Resistor R3 Restrict the charging current and diode D2 prevents discharge of current from the battery. Once we decided on using the N95 as the brain for the bikes, we had to figure out how much juice it takes to run the code, how often the code was going to run, and how we could prevent our users from having to plug-in the bike everyday like a cell phone. On the first hacked adapter the red wire was ground, but as we later found out it was completely random which wire color was mapped to which power source inside the charger. With low expectations, we soldered the already hacked charger tip to the solar panel (double checking the polarity of course) and took a trip to the roof on a sunny day. To figure this out we needed to know how much energy we were getting from the solar panels over an extended period of time. Originally, we thought we could just buy a 10 amp hour lithium ion battery and use that to feed the N95, but as it turns out they are not only ridiculously expensive but also require specific charging circuitry which we couldn’t find for batteries large enough to suit our needs. We added a switch so the user could choose between solar charging and wall charging, we added a couple diodes to keep the power flowing the right way, a fuse just in case, and a zener diode with a threshold of 4.1V connected to an LED to indicate when the battery is run down past the point where it will charge the N95. When the terminal voltage of the battery rises above 6.8 volts, Zener conducts and provides base current to T1. I wanted to know how to upgrade this circuit bye adding LEDs to show the charging process and charged process. After thinking through and testing out a few different ideas, we settled on solar power as the simple, inexpensive, green, and aesthetically pleasing solution. Once we got at the wire and got our polarity figured out we figured it would be easy enough to just clip onto the bench supply and start testing. For $35 it outputs over 8 volts and 300 milliamps in direct sunlight, beating all others that we found in its price class. In the following walk-through I am going to explain the design process and how we got from the idea of using solar to creating a solar replenishing backup power system that can run off the grid for weeks on end.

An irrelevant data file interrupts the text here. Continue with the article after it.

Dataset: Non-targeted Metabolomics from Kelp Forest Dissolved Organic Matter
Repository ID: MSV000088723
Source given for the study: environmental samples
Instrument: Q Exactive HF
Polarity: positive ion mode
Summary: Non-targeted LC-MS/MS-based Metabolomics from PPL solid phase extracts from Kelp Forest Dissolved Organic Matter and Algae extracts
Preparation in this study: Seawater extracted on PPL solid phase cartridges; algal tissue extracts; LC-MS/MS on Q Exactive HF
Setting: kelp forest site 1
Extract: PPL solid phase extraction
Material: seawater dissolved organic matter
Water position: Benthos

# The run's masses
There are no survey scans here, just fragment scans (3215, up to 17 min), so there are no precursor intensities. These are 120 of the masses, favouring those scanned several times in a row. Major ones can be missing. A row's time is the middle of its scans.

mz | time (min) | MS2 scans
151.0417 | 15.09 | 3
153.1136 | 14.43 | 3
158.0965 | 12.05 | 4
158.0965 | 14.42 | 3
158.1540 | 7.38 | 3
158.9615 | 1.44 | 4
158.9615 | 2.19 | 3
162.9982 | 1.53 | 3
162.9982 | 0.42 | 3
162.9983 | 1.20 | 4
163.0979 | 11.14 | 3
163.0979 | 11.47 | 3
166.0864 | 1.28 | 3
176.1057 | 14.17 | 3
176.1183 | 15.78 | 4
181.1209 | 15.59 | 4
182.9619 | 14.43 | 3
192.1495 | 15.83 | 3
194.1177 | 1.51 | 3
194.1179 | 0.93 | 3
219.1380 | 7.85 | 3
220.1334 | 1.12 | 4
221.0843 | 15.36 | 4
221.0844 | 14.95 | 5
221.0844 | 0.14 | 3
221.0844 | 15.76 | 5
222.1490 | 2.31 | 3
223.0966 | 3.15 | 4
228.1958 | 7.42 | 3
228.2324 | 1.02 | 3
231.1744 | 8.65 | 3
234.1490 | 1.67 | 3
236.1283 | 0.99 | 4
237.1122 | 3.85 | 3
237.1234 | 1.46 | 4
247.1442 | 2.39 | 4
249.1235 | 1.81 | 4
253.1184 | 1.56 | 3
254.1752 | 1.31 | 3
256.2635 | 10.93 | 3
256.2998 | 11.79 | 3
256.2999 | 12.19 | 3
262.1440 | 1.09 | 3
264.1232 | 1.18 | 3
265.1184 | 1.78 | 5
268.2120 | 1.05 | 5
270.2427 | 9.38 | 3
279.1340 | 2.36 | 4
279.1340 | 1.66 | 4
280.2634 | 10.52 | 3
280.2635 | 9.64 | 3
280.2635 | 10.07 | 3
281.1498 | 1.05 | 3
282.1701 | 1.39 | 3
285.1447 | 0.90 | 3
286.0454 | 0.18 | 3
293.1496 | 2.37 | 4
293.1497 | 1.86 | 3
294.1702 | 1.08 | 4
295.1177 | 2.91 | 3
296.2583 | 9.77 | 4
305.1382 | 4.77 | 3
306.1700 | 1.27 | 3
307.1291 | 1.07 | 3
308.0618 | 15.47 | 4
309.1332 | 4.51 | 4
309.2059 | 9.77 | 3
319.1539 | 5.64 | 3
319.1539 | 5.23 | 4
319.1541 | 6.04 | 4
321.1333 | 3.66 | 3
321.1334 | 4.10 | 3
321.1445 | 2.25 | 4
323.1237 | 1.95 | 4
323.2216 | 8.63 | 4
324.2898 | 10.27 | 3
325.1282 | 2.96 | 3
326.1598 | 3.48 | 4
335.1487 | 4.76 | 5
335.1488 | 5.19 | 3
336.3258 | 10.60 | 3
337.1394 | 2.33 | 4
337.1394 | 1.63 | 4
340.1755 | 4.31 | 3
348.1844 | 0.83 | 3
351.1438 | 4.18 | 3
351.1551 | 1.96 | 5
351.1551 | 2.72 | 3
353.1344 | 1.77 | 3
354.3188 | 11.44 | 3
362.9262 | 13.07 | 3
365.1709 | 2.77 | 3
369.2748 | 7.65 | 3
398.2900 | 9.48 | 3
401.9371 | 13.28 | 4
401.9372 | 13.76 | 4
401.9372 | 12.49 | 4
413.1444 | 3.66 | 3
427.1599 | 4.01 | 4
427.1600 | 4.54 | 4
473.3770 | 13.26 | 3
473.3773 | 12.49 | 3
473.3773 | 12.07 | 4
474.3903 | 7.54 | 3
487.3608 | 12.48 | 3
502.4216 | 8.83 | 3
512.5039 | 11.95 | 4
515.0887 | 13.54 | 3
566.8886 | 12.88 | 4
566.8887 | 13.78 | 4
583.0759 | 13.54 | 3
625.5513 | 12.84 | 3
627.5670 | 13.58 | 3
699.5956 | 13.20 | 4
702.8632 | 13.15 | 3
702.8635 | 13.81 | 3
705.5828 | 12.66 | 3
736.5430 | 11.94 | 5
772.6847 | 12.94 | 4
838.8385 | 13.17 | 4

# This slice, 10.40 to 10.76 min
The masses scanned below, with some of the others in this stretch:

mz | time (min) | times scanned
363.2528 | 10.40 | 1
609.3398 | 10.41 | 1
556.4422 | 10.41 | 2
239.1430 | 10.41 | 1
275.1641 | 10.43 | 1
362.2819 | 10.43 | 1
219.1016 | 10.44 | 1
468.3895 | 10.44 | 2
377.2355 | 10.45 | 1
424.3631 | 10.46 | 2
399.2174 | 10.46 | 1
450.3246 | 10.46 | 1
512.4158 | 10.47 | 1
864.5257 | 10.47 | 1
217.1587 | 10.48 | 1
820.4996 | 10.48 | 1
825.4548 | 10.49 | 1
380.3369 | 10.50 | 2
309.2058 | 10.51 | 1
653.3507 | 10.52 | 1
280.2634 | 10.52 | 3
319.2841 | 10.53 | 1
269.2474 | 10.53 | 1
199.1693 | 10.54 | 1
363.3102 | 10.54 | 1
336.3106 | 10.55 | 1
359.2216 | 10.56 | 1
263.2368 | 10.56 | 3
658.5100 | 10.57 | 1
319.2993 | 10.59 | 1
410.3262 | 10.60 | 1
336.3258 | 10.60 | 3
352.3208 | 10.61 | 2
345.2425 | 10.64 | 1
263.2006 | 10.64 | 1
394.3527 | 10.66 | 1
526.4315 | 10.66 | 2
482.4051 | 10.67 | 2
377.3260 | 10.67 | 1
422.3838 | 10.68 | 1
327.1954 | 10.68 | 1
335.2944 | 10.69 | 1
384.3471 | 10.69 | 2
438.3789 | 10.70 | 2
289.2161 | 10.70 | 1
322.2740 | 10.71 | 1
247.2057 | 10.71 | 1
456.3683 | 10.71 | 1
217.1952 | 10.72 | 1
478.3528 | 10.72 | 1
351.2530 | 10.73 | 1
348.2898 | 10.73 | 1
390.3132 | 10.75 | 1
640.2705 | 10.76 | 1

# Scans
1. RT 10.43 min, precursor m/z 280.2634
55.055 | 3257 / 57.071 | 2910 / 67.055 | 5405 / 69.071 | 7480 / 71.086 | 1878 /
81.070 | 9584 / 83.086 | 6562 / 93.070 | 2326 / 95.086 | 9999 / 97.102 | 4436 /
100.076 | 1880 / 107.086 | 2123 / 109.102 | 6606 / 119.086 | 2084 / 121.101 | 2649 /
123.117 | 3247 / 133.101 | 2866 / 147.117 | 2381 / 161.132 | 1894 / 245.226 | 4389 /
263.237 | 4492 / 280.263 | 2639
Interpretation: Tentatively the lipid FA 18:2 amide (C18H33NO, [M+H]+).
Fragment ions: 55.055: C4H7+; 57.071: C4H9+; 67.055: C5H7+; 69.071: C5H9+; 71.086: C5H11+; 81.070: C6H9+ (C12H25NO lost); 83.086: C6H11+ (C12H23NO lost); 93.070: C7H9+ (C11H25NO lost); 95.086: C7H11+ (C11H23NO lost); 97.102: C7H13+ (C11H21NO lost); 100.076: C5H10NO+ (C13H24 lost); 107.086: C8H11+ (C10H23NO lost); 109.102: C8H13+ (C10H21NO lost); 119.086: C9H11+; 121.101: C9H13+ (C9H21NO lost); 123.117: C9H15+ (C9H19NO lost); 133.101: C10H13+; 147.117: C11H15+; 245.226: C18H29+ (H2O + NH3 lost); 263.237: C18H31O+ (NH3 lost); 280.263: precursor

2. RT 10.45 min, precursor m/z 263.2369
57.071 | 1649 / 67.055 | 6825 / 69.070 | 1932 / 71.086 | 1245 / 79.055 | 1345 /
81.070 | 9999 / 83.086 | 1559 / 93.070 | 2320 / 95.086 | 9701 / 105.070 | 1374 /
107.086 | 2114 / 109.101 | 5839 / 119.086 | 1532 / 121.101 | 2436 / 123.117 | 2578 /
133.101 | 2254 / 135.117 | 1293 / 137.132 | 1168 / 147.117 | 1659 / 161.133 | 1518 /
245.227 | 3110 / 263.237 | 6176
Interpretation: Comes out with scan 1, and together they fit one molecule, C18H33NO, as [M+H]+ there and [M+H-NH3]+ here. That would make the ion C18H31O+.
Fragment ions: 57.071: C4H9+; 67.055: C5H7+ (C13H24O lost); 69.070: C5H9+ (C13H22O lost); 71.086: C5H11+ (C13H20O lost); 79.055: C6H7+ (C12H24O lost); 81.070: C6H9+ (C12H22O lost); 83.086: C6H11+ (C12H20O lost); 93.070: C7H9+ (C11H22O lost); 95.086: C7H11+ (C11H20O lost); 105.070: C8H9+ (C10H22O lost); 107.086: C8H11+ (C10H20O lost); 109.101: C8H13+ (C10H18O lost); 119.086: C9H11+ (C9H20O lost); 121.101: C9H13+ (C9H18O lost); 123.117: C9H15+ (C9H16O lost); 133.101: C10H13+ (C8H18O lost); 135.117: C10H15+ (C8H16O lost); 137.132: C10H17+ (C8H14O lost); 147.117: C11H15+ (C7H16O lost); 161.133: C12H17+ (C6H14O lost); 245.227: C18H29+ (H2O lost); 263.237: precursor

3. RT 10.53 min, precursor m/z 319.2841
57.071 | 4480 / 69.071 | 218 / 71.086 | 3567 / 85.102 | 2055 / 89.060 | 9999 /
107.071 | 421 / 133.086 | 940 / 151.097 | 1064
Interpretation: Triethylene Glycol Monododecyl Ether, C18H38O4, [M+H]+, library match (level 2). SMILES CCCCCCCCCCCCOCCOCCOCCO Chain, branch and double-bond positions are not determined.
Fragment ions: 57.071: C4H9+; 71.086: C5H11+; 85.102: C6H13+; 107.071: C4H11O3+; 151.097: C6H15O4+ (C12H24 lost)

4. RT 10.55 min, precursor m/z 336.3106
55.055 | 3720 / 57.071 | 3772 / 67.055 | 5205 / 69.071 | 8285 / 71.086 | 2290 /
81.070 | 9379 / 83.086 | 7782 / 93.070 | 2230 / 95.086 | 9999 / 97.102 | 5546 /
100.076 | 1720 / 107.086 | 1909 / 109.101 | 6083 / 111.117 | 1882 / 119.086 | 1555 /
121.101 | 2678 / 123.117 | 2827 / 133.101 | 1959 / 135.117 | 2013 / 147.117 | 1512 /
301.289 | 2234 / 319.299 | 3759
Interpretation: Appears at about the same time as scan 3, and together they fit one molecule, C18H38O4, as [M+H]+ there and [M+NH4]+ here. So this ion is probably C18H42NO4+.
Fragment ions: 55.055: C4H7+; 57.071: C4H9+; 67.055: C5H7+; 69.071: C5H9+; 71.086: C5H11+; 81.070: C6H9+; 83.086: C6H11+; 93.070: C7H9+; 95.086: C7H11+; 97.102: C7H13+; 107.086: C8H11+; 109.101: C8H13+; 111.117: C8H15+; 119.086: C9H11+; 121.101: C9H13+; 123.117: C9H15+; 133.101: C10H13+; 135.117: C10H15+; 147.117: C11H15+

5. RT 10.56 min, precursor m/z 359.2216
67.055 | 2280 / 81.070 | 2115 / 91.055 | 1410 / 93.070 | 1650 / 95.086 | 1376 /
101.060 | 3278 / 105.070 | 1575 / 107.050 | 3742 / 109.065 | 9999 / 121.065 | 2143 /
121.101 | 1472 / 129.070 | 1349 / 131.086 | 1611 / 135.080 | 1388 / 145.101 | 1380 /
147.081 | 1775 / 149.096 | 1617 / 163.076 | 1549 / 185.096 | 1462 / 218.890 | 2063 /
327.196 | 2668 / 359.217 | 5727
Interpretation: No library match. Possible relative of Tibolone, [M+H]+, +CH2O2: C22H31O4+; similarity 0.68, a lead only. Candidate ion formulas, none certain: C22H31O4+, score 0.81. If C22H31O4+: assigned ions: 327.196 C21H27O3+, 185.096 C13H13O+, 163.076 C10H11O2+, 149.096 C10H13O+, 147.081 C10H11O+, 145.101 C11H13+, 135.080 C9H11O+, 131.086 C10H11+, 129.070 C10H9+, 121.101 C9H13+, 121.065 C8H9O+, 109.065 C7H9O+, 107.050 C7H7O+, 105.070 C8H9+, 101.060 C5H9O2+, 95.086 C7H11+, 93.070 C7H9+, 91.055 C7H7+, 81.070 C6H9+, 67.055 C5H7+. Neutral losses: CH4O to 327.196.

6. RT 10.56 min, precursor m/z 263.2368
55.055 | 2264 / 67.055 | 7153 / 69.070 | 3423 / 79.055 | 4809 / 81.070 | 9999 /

The factory charger was a regular 5V AC adapter which output about 7.2 volts DC at 880 milliamps.


Further tests showed that the solar panel would charge the phone in very low light conditions and even indoors under an incandescent bulb. The next step was to figure out the minimum and the maximum power levels the N95 could take in at the charge port and still charge correctly.
Even with the bench supply set at 7.5 volts and current limiting set to 880 milliamps the phone refused to make its little beep and display the charging animation. Our idea was to cut the tip off the power adapter, test the polarity of the wires inside, mate it to a variable power supply, and see what happened to the N95 as we cranked up and down the juice.
On a hunch we tried putting a resistor between the charger input and the bench output, and somehow, even though the bench supply was supposedly already current limiting, for some reason this worked.
We could have hooked a single solar panel up straight to the battery with nothing but a diode indefinitely. The N95 charger uses a flat cable to connect from the tip to the body, which means you can’t use regular wire strippers to get at the copper inside.
We devised a technique of splitting the wire in half with an exacto knife to create two independent wires which were then possible to strip with regular tools.
However, three solar panels in direct sunlight could give us as much as 900 milliamps, more then the battery’s trickle charge rating. This meant that we needed a simple current-limiting charging circuit that would sense when the battery was getting to capacity and gradually reduce the amount of current supplied. The circuit required just 4 resistors, a transistor and a capacitor in addition to the LM317 and it worked like a charm right off the breadboard. The circuit was originally designed for charging a lead acid battery from a power supply, and the only modification we made was to reduce the capacitor across Vin by an order of magnitude since we were coming from solar panels rather than a transformer and didn’t have any ripple to worry about.